Comments on: Turkey Time 4: Thanksgiving Day http://www.cookingissues.com/2009/11/27/turkey-time-4-thanksgiving-day/ The International Culinary Center's Tech 'N Stuff Blog Thu, 09 Jan 2014 18:17:16 +0000 hourly 1 http://wordpress.org/?v=4.0 By: Poulet de Bresse (Bresse chicken) at Le Splendid Lyon « 6lumens.com http://www.cookingissues.com/2009/11/27/turkey-time-4-thanksgiving-day/#comment-105226 Sat, 01 Oct 2011 15:38:15 +0000 http://www.cookingissues.com/?p=2659#comment-105226 [...] Although they applied the technique to a Turkey, the principles are the same. The bird they served up looked amazing. Sold with the distinctive label, head and feet attached – 12-13 Euros per kg in the [...]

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By: Dave A http://www.cookingissues.com/2009/11/27/turkey-time-4-thanksgiving-day/#comment-2852 Tue, 29 Dec 2009 07:07:29 +0000 http://www.cookingissues.com/?p=2659#comment-2852 Howdy Barzelay,
That is interesting. The long term cooking we have done doesn’t fare poorly against traditional cooking, just against shorter low-temp cooking. Dry isn’t the right word. Stringy is closer. It is hard to describe. There is an initial flow of juice but the meat ends up being more fiber-y in the mouth –to our taste. We have run tests on turkeys at 70 C for 8 hours but not 80. Maybe 80 is better? Looks like more tests next year.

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By: Barzelay http://www.cookingissues.com/2009/11/27/turkey-time-4-thanksgiving-day/#comment-2851 Sun, 27 Dec 2009 23:57:26 +0000 http://www.cookingissues.com/?p=2659#comment-2851 I was designated this year to make the turkey for a party of around 20 people–too many for a normal-sized single bird, and too much for a single oven. So I decided to make one sous vide, and one traditionally roasted, and have everyone compare.

I decided that since I was already presenting a whole traditional turkey, there was no problem with having the sous vide turkey pre-carved. I ended up cooking the breasts at 60C for about an hour and a half. I did all the rest of the meat in the style of duck confit. I cured it overnight, then cooked it at 80C for 8 hours with some duck fat. After chilling, I crisped up the skin and browned the fat, tediously, in pans, basting with hot duck fat. That step took a ridiculously long time with, for instance, the wings. I again let everything chill, then carved it all. At the party, while the traditional turkey was resting, I gently warmed the sous vide turkey in the oven.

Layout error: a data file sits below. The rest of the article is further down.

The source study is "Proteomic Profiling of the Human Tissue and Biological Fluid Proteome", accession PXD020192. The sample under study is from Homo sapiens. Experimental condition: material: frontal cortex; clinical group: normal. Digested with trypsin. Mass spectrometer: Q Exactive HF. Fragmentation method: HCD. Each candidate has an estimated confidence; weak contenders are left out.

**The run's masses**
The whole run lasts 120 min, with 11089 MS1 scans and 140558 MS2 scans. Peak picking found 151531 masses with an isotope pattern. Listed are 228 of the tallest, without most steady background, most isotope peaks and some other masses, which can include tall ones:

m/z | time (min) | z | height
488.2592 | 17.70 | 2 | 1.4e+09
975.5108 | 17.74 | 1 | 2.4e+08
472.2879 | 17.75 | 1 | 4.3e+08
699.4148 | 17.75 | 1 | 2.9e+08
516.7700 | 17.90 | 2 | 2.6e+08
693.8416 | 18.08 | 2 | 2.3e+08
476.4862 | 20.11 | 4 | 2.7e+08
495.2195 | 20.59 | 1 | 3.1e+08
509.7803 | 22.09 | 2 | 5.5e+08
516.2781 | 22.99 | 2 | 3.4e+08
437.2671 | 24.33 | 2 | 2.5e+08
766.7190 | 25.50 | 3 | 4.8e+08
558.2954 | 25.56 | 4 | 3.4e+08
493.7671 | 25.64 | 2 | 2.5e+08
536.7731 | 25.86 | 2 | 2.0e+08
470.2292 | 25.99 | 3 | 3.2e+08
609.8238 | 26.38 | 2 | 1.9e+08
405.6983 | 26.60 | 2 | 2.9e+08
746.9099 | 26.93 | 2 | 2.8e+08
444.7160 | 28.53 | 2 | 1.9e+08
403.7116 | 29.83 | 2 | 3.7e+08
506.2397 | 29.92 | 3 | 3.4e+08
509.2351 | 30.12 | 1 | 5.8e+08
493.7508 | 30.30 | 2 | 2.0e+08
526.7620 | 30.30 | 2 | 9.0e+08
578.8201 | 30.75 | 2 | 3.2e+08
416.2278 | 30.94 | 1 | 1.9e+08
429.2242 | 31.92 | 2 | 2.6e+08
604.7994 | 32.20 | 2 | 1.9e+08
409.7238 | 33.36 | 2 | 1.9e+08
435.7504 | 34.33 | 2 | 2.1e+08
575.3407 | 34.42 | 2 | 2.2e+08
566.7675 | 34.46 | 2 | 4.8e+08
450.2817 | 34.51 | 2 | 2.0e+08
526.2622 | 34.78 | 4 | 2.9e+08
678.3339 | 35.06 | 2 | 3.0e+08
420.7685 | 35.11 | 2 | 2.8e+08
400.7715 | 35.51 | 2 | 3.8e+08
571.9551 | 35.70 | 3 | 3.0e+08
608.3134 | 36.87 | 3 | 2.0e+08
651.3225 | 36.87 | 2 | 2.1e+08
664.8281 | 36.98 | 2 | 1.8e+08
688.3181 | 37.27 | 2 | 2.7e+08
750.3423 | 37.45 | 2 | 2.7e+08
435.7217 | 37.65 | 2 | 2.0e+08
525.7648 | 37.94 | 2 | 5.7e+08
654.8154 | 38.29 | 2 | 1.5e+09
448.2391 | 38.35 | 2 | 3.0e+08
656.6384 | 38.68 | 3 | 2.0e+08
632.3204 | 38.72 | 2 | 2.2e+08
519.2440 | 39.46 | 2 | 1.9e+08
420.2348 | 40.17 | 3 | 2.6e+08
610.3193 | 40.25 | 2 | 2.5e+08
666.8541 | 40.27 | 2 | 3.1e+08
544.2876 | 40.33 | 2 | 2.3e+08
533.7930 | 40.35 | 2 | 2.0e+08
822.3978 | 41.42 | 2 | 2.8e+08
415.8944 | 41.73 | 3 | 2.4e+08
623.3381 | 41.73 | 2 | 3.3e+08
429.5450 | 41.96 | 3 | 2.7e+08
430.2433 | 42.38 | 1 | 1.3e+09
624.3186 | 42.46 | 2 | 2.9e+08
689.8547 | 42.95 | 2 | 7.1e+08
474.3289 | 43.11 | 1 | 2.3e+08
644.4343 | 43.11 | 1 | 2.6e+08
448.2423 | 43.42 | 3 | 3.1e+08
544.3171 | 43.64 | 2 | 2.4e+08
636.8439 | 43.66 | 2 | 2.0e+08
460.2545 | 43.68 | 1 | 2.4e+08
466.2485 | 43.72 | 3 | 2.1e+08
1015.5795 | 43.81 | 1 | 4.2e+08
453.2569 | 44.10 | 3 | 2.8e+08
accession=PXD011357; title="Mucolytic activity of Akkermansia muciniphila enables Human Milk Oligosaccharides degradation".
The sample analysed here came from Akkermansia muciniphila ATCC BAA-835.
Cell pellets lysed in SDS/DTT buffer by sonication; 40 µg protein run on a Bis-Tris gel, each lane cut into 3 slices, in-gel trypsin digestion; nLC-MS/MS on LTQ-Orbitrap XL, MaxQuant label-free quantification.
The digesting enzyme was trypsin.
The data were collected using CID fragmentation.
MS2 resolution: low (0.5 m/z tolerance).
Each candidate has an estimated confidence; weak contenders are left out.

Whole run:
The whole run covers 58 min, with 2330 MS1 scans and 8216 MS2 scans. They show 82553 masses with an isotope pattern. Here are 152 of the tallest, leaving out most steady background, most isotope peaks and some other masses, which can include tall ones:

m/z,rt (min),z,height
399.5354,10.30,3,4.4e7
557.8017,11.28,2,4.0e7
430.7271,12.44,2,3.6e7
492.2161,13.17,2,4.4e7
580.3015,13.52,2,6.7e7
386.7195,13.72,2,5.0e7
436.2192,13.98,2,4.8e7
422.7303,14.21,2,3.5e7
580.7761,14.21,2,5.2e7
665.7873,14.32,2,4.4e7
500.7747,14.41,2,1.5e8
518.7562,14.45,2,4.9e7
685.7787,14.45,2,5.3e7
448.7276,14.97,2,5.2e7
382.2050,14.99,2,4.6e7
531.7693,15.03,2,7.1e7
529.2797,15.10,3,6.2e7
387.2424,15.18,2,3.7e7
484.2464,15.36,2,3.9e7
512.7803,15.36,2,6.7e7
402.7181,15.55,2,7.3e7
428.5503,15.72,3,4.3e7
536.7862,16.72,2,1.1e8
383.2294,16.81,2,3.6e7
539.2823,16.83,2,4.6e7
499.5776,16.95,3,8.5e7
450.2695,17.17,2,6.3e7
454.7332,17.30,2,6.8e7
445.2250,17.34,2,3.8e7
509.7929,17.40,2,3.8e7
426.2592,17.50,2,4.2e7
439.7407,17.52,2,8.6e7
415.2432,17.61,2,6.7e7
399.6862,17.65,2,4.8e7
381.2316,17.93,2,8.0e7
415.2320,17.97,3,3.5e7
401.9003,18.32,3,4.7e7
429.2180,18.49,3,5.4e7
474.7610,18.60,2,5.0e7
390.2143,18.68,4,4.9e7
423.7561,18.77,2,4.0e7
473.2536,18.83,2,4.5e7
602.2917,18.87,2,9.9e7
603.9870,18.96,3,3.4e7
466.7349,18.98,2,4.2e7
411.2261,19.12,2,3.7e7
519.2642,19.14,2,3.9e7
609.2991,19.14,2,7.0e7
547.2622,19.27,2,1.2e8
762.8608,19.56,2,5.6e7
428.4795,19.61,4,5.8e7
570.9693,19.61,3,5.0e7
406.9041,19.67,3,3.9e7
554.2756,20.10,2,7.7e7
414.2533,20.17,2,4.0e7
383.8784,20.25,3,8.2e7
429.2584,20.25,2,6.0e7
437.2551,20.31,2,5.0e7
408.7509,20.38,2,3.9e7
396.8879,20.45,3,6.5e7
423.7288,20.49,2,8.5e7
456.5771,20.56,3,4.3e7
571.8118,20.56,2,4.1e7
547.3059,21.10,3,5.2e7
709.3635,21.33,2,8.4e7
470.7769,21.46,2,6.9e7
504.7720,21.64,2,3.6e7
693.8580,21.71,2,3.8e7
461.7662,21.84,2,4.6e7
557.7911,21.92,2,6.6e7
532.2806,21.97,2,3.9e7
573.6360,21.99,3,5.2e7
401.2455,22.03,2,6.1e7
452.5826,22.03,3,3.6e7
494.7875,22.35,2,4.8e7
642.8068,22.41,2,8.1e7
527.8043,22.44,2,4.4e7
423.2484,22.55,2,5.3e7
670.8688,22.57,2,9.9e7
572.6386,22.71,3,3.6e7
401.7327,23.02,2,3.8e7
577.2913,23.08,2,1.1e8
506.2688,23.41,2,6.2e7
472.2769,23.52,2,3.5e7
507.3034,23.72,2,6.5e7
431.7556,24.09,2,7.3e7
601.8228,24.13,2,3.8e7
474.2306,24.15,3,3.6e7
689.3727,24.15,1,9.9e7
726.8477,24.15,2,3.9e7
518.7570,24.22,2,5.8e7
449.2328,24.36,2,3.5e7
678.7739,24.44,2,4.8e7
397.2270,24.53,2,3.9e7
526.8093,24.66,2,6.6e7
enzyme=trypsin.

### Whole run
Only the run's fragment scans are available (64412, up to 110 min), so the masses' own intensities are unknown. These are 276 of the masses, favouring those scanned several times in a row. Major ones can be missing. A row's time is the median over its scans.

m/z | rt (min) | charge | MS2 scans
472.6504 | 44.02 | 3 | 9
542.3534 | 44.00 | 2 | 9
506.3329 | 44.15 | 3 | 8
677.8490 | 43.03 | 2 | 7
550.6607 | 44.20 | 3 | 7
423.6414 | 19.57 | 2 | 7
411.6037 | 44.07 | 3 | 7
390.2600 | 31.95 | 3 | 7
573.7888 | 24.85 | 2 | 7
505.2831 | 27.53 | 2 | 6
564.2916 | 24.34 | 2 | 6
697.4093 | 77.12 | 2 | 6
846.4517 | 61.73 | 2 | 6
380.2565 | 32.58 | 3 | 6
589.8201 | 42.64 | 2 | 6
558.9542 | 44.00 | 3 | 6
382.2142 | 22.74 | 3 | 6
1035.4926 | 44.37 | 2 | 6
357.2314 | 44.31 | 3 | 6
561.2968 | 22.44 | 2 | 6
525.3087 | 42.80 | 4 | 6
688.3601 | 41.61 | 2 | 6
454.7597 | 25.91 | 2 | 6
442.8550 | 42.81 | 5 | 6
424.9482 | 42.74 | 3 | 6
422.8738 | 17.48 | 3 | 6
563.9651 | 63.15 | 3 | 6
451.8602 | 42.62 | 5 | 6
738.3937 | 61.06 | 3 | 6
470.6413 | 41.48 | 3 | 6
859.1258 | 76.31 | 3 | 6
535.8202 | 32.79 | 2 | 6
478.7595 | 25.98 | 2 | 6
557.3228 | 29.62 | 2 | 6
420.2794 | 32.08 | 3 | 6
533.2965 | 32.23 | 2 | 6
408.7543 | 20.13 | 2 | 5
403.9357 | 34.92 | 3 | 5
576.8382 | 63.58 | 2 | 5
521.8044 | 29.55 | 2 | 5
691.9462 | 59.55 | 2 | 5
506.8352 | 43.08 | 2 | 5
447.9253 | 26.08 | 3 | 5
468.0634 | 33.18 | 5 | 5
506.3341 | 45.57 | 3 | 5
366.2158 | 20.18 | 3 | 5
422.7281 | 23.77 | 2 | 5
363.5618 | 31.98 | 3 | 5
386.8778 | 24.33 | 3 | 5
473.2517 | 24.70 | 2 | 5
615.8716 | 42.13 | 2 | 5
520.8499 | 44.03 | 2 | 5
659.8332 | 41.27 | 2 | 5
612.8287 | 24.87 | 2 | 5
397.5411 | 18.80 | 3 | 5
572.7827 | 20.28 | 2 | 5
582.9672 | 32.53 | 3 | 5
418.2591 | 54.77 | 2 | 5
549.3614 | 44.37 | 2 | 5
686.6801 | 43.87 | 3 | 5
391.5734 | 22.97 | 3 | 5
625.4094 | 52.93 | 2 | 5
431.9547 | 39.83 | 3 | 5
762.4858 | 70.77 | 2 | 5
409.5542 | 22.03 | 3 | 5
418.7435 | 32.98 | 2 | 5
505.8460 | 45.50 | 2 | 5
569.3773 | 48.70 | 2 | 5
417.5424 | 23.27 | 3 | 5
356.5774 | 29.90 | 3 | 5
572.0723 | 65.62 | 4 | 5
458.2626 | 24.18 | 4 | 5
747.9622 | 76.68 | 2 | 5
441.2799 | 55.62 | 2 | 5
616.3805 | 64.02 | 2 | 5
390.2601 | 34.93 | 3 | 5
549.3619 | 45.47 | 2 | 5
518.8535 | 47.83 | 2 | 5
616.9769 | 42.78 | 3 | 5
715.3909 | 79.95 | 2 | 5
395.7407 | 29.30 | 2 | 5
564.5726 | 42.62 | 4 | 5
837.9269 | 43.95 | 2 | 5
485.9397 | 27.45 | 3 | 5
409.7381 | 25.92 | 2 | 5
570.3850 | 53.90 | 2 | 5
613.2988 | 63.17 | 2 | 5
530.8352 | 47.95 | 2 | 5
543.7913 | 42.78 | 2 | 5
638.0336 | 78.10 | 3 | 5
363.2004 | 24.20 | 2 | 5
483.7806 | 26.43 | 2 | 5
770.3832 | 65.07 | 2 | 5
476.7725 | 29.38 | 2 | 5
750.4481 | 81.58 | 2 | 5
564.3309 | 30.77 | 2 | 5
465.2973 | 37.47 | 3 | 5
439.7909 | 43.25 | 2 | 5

I told everyone to compare the two turkeys, and everyone went wild over the sous vide one. Every single person agreed it was vastly better than the (still pretty darn good) roasted one. Then I told them it was cooked sous vide, and they were all amazed.

Obviously, my dark meat was cooked at much higher temp than yours, and for a vastly longer time. Yet it was not my perception that it was dry or stringy, at least no more than confit always is. Why not?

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By: eatdrinkandroll http://www.cookingissues.com/2009/11/27/turkey-time-4-thanksgiving-day/#comment-2850 Wed, 02 Dec 2009 02:32:30 +0000 http://www.cookingissues.com/?p=2659#comment-2850 i am def gonna try this out soon, maybe x mas!!! guys i started a new food blog, not your typical boring one, just honest and pure. if you have two seconds can you take a peek and tell me your honest opinion on the blog!!!
thanks
bill http://eatdrinkandroll.wordpress.com/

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By: Dave A http://www.cookingissues.com/2009/11/27/turkey-time-4-thanksgiving-day/#comment-2849 Tue, 01 Dec 2009 18:44:00 +0000 http://www.cookingissues.com/?p=2659#comment-2849 The tendons are a pain. I took half out and left half in for structure during cooking.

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By: Dave A http://www.cookingissues.com/2009/11/27/turkey-time-4-thanksgiving-day/#comment-2848 Tue, 01 Dec 2009 18:42:28 +0000 http://www.cookingissues.com/?p=2659#comment-2848 You know it Sygyzy,
I only wish I had more money. The Zebralight is the only flashlight I own that I’m proud of. It is a monster. I bought the H-60 to get the highest output but I’d like to get the 30 or 50 for an even smaller light that takes standard batteries. Most of my work is task-light oriented, but I am thinking of buying another high-quality flashlight that is optimized for throw. Any suggestions? I’d really like to get an H50 or 30 and then mount a Fenix on the side so I could do flood or throw.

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By: òste e còc http://www.cookingissues.com/2009/11/27/turkey-time-4-thanksgiving-day/#comment-2847 Tue, 01 Dec 2009 05:15:17 +0000 http://www.cookingissues.com/?p=2659#comment-2847 What about the bothersome, inedible tendons in the drumsticks? Consider the ballotine.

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By: sygyzy http://www.cookingissues.com/2009/11/27/turkey-time-4-thanksgiving-day/#comment-2846 Tue, 01 Dec 2009 05:01:00 +0000 http://www.cookingissues.com/?p=2659#comment-2846 Dave, I spy a Zebralight headlamp. Are you a … flashaholic?!?!?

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By: chocolatesa http://www.cookingissues.com/2009/11/27/turkey-time-4-thanksgiving-day/#comment-2845 Mon, 30 Nov 2009 21:07:49 +0000 http://www.cookingissues.com/?p=2659#comment-2845 Wow! Beautiful! I really wish I could try something like that someday.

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By: the butcher http://www.cookingissues.com/2009/11/27/turkey-time-4-thanksgiving-day/#comment-2844 Mon, 30 Nov 2009 04:00:09 +0000 http://www.cookingissues.com/?p=2659#comment-2844 i don’t think you should change a thing if you are satisfied with the result. conventional is something to be improved upon. keep up the good work.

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